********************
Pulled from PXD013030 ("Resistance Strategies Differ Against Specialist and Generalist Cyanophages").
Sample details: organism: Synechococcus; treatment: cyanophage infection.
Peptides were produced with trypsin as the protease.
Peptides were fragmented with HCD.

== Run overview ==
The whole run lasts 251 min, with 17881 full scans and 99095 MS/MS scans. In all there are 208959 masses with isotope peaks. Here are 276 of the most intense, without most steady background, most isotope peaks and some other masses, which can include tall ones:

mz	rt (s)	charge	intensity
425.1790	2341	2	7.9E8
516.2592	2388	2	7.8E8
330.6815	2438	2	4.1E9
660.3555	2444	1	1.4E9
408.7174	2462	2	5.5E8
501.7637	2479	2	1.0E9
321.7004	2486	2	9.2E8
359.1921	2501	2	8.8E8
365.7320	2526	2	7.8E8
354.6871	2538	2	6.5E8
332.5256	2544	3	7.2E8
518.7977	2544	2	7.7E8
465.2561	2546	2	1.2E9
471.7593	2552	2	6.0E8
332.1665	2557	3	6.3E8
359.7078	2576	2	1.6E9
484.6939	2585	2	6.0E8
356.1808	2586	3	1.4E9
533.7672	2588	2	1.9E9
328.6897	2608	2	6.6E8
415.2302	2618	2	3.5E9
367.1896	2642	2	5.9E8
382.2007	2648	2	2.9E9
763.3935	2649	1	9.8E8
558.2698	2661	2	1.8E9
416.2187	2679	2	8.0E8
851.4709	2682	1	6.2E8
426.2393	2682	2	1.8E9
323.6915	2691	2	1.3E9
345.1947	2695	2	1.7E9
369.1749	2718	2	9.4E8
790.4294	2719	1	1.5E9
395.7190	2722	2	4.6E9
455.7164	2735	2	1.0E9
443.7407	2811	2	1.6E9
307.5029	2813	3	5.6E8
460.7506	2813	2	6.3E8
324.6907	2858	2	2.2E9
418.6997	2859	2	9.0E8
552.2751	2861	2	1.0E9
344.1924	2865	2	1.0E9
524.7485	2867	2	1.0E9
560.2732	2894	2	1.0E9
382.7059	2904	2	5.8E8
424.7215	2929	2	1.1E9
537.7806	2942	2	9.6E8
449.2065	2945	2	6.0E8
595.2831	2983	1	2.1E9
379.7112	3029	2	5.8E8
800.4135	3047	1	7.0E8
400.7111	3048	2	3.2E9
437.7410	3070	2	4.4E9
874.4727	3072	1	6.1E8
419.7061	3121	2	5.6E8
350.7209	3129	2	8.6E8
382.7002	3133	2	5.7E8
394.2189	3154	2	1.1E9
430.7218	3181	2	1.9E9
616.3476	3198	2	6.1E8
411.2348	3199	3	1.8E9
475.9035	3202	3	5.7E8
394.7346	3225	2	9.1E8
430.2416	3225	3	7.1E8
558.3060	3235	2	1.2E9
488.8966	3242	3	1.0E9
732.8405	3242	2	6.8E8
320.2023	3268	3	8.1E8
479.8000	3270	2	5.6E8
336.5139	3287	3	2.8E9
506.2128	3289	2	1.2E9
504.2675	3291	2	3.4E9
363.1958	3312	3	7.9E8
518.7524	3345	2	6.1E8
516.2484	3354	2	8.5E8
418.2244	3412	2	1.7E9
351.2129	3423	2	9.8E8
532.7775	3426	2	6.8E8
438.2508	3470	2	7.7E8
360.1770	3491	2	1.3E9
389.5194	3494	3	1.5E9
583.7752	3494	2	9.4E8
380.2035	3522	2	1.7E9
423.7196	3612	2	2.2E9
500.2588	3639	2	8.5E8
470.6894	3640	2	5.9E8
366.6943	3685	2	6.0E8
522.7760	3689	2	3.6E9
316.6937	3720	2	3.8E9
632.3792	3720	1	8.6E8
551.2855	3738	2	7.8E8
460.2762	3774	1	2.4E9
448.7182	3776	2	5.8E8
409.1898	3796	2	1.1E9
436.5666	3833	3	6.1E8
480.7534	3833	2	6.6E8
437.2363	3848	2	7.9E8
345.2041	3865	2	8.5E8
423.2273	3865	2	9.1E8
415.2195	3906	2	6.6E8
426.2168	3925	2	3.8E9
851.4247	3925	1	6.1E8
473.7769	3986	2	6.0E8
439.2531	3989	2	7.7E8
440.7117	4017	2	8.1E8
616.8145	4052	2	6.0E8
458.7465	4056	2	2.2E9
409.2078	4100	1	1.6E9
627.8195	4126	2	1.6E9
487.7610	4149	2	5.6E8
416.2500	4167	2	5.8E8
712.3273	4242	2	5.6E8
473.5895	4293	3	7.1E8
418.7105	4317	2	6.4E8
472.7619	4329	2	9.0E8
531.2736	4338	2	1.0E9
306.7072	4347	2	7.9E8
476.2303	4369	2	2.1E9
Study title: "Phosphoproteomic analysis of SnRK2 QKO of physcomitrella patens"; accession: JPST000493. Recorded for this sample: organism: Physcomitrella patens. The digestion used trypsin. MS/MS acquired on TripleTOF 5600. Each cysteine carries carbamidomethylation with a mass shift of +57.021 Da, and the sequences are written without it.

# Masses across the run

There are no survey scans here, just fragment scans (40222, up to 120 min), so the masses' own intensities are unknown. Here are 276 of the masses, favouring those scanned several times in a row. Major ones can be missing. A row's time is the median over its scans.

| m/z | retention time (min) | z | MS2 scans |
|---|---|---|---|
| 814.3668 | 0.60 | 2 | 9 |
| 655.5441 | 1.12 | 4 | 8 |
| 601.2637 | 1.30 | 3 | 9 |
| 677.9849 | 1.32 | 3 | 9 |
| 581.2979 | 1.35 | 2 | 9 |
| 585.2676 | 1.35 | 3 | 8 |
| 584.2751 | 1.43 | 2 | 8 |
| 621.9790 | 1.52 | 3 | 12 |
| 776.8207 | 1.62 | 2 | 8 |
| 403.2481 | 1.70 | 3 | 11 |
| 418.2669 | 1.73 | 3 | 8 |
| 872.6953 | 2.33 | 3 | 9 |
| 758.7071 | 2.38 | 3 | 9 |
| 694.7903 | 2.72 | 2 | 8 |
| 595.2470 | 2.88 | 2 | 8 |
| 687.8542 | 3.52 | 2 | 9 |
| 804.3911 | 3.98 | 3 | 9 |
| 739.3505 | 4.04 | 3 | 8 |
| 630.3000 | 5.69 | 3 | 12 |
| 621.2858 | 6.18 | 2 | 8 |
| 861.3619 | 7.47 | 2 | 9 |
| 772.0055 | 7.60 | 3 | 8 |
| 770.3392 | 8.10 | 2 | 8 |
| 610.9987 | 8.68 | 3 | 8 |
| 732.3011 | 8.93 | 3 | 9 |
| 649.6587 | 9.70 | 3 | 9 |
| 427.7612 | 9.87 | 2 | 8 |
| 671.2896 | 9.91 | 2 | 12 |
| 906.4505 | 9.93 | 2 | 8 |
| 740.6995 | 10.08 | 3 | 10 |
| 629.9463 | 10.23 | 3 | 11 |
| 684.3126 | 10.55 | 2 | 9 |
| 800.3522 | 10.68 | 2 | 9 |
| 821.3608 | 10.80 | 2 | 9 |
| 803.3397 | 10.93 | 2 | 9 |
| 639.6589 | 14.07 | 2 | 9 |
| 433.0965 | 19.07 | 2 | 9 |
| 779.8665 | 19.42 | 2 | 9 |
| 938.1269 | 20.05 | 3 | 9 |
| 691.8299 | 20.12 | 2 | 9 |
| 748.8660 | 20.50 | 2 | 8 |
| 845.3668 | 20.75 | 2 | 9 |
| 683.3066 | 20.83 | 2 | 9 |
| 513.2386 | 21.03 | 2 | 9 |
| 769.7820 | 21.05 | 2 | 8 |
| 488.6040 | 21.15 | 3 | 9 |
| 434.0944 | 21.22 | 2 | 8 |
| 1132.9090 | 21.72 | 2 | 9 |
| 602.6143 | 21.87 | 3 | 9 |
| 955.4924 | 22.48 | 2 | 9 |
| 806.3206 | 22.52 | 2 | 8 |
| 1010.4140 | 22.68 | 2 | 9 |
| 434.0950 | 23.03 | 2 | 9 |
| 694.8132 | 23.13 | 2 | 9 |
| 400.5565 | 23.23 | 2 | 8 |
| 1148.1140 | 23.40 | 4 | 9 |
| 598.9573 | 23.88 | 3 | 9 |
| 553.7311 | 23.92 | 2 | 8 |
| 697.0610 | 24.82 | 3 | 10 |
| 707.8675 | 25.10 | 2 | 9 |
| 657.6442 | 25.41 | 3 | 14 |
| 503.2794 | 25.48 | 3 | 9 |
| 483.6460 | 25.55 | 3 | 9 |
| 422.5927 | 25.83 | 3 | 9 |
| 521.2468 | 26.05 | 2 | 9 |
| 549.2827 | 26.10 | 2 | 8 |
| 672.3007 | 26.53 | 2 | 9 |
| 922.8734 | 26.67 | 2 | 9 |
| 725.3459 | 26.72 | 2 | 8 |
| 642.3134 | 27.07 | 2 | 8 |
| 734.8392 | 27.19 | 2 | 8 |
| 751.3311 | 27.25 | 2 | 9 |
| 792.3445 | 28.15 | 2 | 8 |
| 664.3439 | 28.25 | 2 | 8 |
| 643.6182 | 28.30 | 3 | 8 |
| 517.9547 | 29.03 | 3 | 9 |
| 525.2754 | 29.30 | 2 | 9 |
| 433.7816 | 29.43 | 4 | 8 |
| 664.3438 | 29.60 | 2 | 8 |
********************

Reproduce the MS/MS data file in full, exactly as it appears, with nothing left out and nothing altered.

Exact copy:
Pulled from PXD013030 ("Resistance Strategies Differ Against Specialist and Generalist Cyanophages").
Sample details: organism: Synechococcus; treatment: cyanophage infection.
Peptides were produced with trypsin as the protease.
Peptides were fragmented with HCD.

== Run overview ==
The whole run lasts 251 min, with 17881 full scans and 99095 MS/MS scans. In all there are 208959 masses with isotope peaks. Here are 276 of the most intense, without most steady background, most isotope peaks and some other masses, which can include tall ones:

mz	rt (s)	charge	intensity
425.1790	2341	2	7.9E8
516.2592	2388	2	7.8E8
330.6815	2438	2	4.1E9
660.3555	2444	1	1.4E9
408.7174	2462	2	5.5E8
501.7637	2479	2	1.0E9
321.7004	2486	2	9.2E8
359.1921	2501	2	8.8E8
365.7320	2526	2	7.8E8
354.6871	2538	2	6.5E8
332.5256	2544	3	7.2E8
518.7977	2544	2	7.7E8
465.2561	2546	2	1.2E9
471.7593	2552	2	6.0E8
332.1665	2557	3	6.3E8
359.7078	2576	2	1.6E9
484.6939	2585	2	6.0E8
356.1808	2586	3	1.4E9
533.7672	2588	2	1.9E9
328.6897	2608	2	6.6E8
415.2302	2618	2	3.5E9
367.1896	2642	2	5.9E8
382.2007	2648	2	2.9E9
763.3935	2649	1	9.8E8
558.2698	2661	2	1.8E9
416.2187	2679	2	8.0E8
851.4709	2682	1	6.2E8
426.2393	2682	2	1.8E9
323.6915	2691	2	1.3E9
345.1947	2695	2	1.7E9
369.1749	2718	2	9.4E8
790.4294	2719	1	1.5E9
395.7190	2722	2	4.6E9
455.7164	2735	2	1.0E9
443.7407	2811	2	1.6E9
307.5029	2813	3	5.6E8
460.7506	2813	2	6.3E8
324.6907	2858	2	2.2E9
418.6997	2859	2	9.0E8
552.2751	2861	2	1.0E9
344.1924	2865	2	1.0E9
524.7485	2867	2	1.0E9
560.2732	2894	2	1.0E9
382.7059	2904	2	5.8E8
424.7215	2929	2	1.1E9
537.7806	2942	2	9.6E8
449.2065	2945	2	6.0E8
595.2831	2983	1	2.1E9
379.7112	3029	2	5.8E8
800.4135	3047	1	7.0E8
400.7111	3048	2	3.2E9
437.7410	3070	2	4.4E9
874.4727	3072	1	6.1E8
419.7061	3121	2	5.6E8
350.7209	3129	2	8.6E8
382.7002	3133	2	5.7E8
394.2189	3154	2	1.1E9
430.7218	3181	2	1.9E9
616.3476	3198	2	6.1E8
411.2348	3199	3	1.8E9
475.9035	3202	3	5.7E8
394.7346	3225	2	9.1E8
430.2416	3225	3	7.1E8
558.3060	3235	2	1.2E9
488.8966	3242	3	1.0E9
732.8405	3242	2	6.8E8
320.2023	3268	3	8.1E8
479.8000	3270	2	5.6E8
336.5139	3287	3	2.8E9
506.2128	3289	2	1.2E9
504.2675	3291	2	3.4E9
363.1958	3312	3	7.9E8
518.7524	3345	2	6.1E8
516.2484	3354	2	8.5E8
418.2244	3412	2	1.7E9
351.2129	3423	2	9.8E8
532.7775	3426	2	6.8E8
438.2508	3470	2	7.7E8
360.1770	3491	2	1.3E9
389.5194	3494	3	1.5E9
583.7752	3494	2	9.4E8
380.2035	3522	2	1.7E9
423.7196	3612	2	2.2E9
500.2588	3639	2	8.5E8
470.6894	3640	2	5.9E8
366.6943	3685	2	6.0E8
522.7760	3689	2	3.6E9
316.6937	3720	2	3.8E9
632.3792	3720	1	8.6E8
551.2855	3738	2	7.8E8
460.2762	3774	1	2.4E9
448.7182	3776	2	5.8E8
409.1898	3796	2	1.1E9
436.5666	3833	3	6.1E8
480.7534	3833	2	6.6E8
437.2363	3848	2	7.9E8
345.2041	3865	2	8.5E8
423.2273	3865	2	9.1E8
415.2195	3906	2	6.6E8
426.2168	3925	2	3.8E9
851.4247	3925	1	6.1E8
473.7769	3986	2	6.0E8
439.2531	3989	2	7.7E8
440.7117	4017	2	8.1E8
616.8145	4052	2	6.0E8
458.7465	4056	2	2.2E9
409.2078	4100	1	1.6E9
627.8195	4126	2	1.6E9
487.7610	4149	2	5.6E8
416.2500	4167	2	5.8E8
712.3273	4242	2	5.6E8
473.5895	4293	3	7.1E8
418.7105	4317	2	6.4E8
472.7619	4329	2	9.0E8
531.2736	4338	2	1.0E9
306.7072	4347	2	7.9E8
476.2303	4369	2	2.1E9
Study title: "Phosphoproteomic analysis of SnRK2 QKO of physcomitrella patens"; accession: JPST000493. Recorded for this sample: organism: Physcomitrella patens. The digestion used trypsin. MS/MS acquired on TripleTOF 5600. Each cysteine carries carbamidomethylation with a mass shift of +57.021 Da, and the sequences are written without it.

# Masses across the run

There are no survey scans here, just fragment scans (40222, up to 120 min), so the masses' own intensities are unknown. Here are 276 of the masses, favouring those scanned several times in a row. Major ones can be missing. A row's time is the median over its scans.

| m/z | retention time (min) | z | MS2 scans |
|---|---|---|---|
| 814.3668 | 0.60 | 2 | 9 |
| 655.5441 | 1.12 | 4 | 8 |
| 601.2637 | 1.30 | 3 | 9 |
| 677.9849 | 1.32 | 3 | 9 |
| 581.2979 | 1.35 | 2 | 9 |
| 585.2676 | 1.35 | 3 | 8 |
| 584.2751 | 1.43 | 2 | 8 |
| 621.9790 | 1.52 | 3 | 12 |
| 776.8207 | 1.62 | 2 | 8 |
| 403.2481 | 1.70 | 3 | 11 |
| 418.2669 | 1.73 | 3 | 8 |
| 872.6953 | 2.33 | 3 | 9 |
| 758.7071 | 2.38 | 3 | 9 |
| 694.7903 | 2.72 | 2 | 8 |
| 595.2470 | 2.88 | 2 | 8 |
| 687.8542 | 3.52 | 2 | 9 |
| 804.3911 | 3.98 | 3 | 9 |
| 739.3505 | 4.04 | 3 | 8 |
| 630.3000 | 5.69 | 3 | 12 |
| 621.2858 | 6.18 | 2 | 8 |
| 861.3619 | 7.47 | 2 | 9 |
| 772.0055 | 7.60 | 3 | 8 |
| 770.3392 | 8.10 | 2 | 8 |
| 610.9987 | 8.68 | 3 | 8 |
| 732.3011 | 8.93 | 3 | 9 |
| 649.6587 | 9.70 | 3 | 9 |
| 427.7612 | 9.87 | 2 | 8 |
| 671.2896 | 9.91 | 2 | 12 |
| 906.4505 | 9.93 | 2 | 8 |
| 740.6995 | 10.08 | 3 | 10 |
| 629.9463 | 10.23 | 3 | 11 |
| 684.3126 | 10.55 | 2 | 9 |
| 800.3522 | 10.68 | 2 | 9 |
| 821.3608 | 10.80 | 2 | 9 |
| 803.3397 | 10.93 | 2 | 9 |
| 639.6589 | 14.07 | 2 | 9 |
| 433.0965 | 19.07 | 2 | 9 |
| 779.8665 | 19.42 | 2 | 9 |
| 938.1269 | 20.05 | 3 | 9 |
| 691.8299 | 20.12 | 2 | 9 |
| 748.8660 | 20.50 | 2 | 8 |
| 845.3668 | 20.75 | 2 | 9 |
| 683.3066 | 20.83 | 2 | 9 |
| 513.2386 | 21.03 | 2 | 9 |
| 769.7820 | 21.05 | 2 | 8 |
| 488.6040 | 21.15 | 3 | 9 |
| 434.0944 | 21.22 | 2 | 8 |
| 1132.9090 | 21.72 | 2 | 9 |
| 602.6143 | 21.87 | 3 | 9 |
| 955.4924 | 22.48 | 2 | 9 |
| 806.3206 | 22.52 | 2 | 8 |
| 1010.4140 | 22.68 | 2 | 9 |
| 434.0950 | 23.03 | 2 | 9 |
| 694.8132 | 23.13 | 2 | 9 |
| 400.5565 | 23.23 | 2 | 8 |
| 1148.1140 | 23.40 | 4 | 9 |
| 598.9573 | 23.88 | 3 | 9 |
| 553.7311 | 23.92 | 2 | 8 |
| 697.0610 | 24.82 | 3 | 10 |
| 707.8675 | 25.10 | 2 | 9 |
| 657.6442 | 25.41 | 3 | 14 |
| 503.2794 | 25.48 | 3 | 9 |
| 483.6460 | 25.55 | 3 | 9 |
| 422.5927 | 25.83 | 3 | 9 |
| 521.2468 | 26.05 | 2 | 9 |
| 549.2827 | 26.10 | 2 | 8 |
| 672.3007 | 26.53 | 2 | 9 |
| 922.8734 | 26.67 | 2 | 9 |
| 725.3459 | 26.72 | 2 | 8 |
| 642.3134 | 27.07 | 2 | 8 |
| 734.8392 | 27.19 | 2 | 8 |
| 751.3311 | 27.25 | 2 | 9 |
| 792.3445 | 28.15 | 2 | 8 |
| 664.3439 | 28.25 | 2 | 8 |
| 643.6182 | 28.30 | 3 | 8 |
| 517.9547 | 29.03 | 3 | 9 |
| 525.2754 | 29.30 | 2 | 9 |
| 433.7816 | 29.43 | 4 | 8 |
| 664.3438 | 29.60 | 2 | 8 |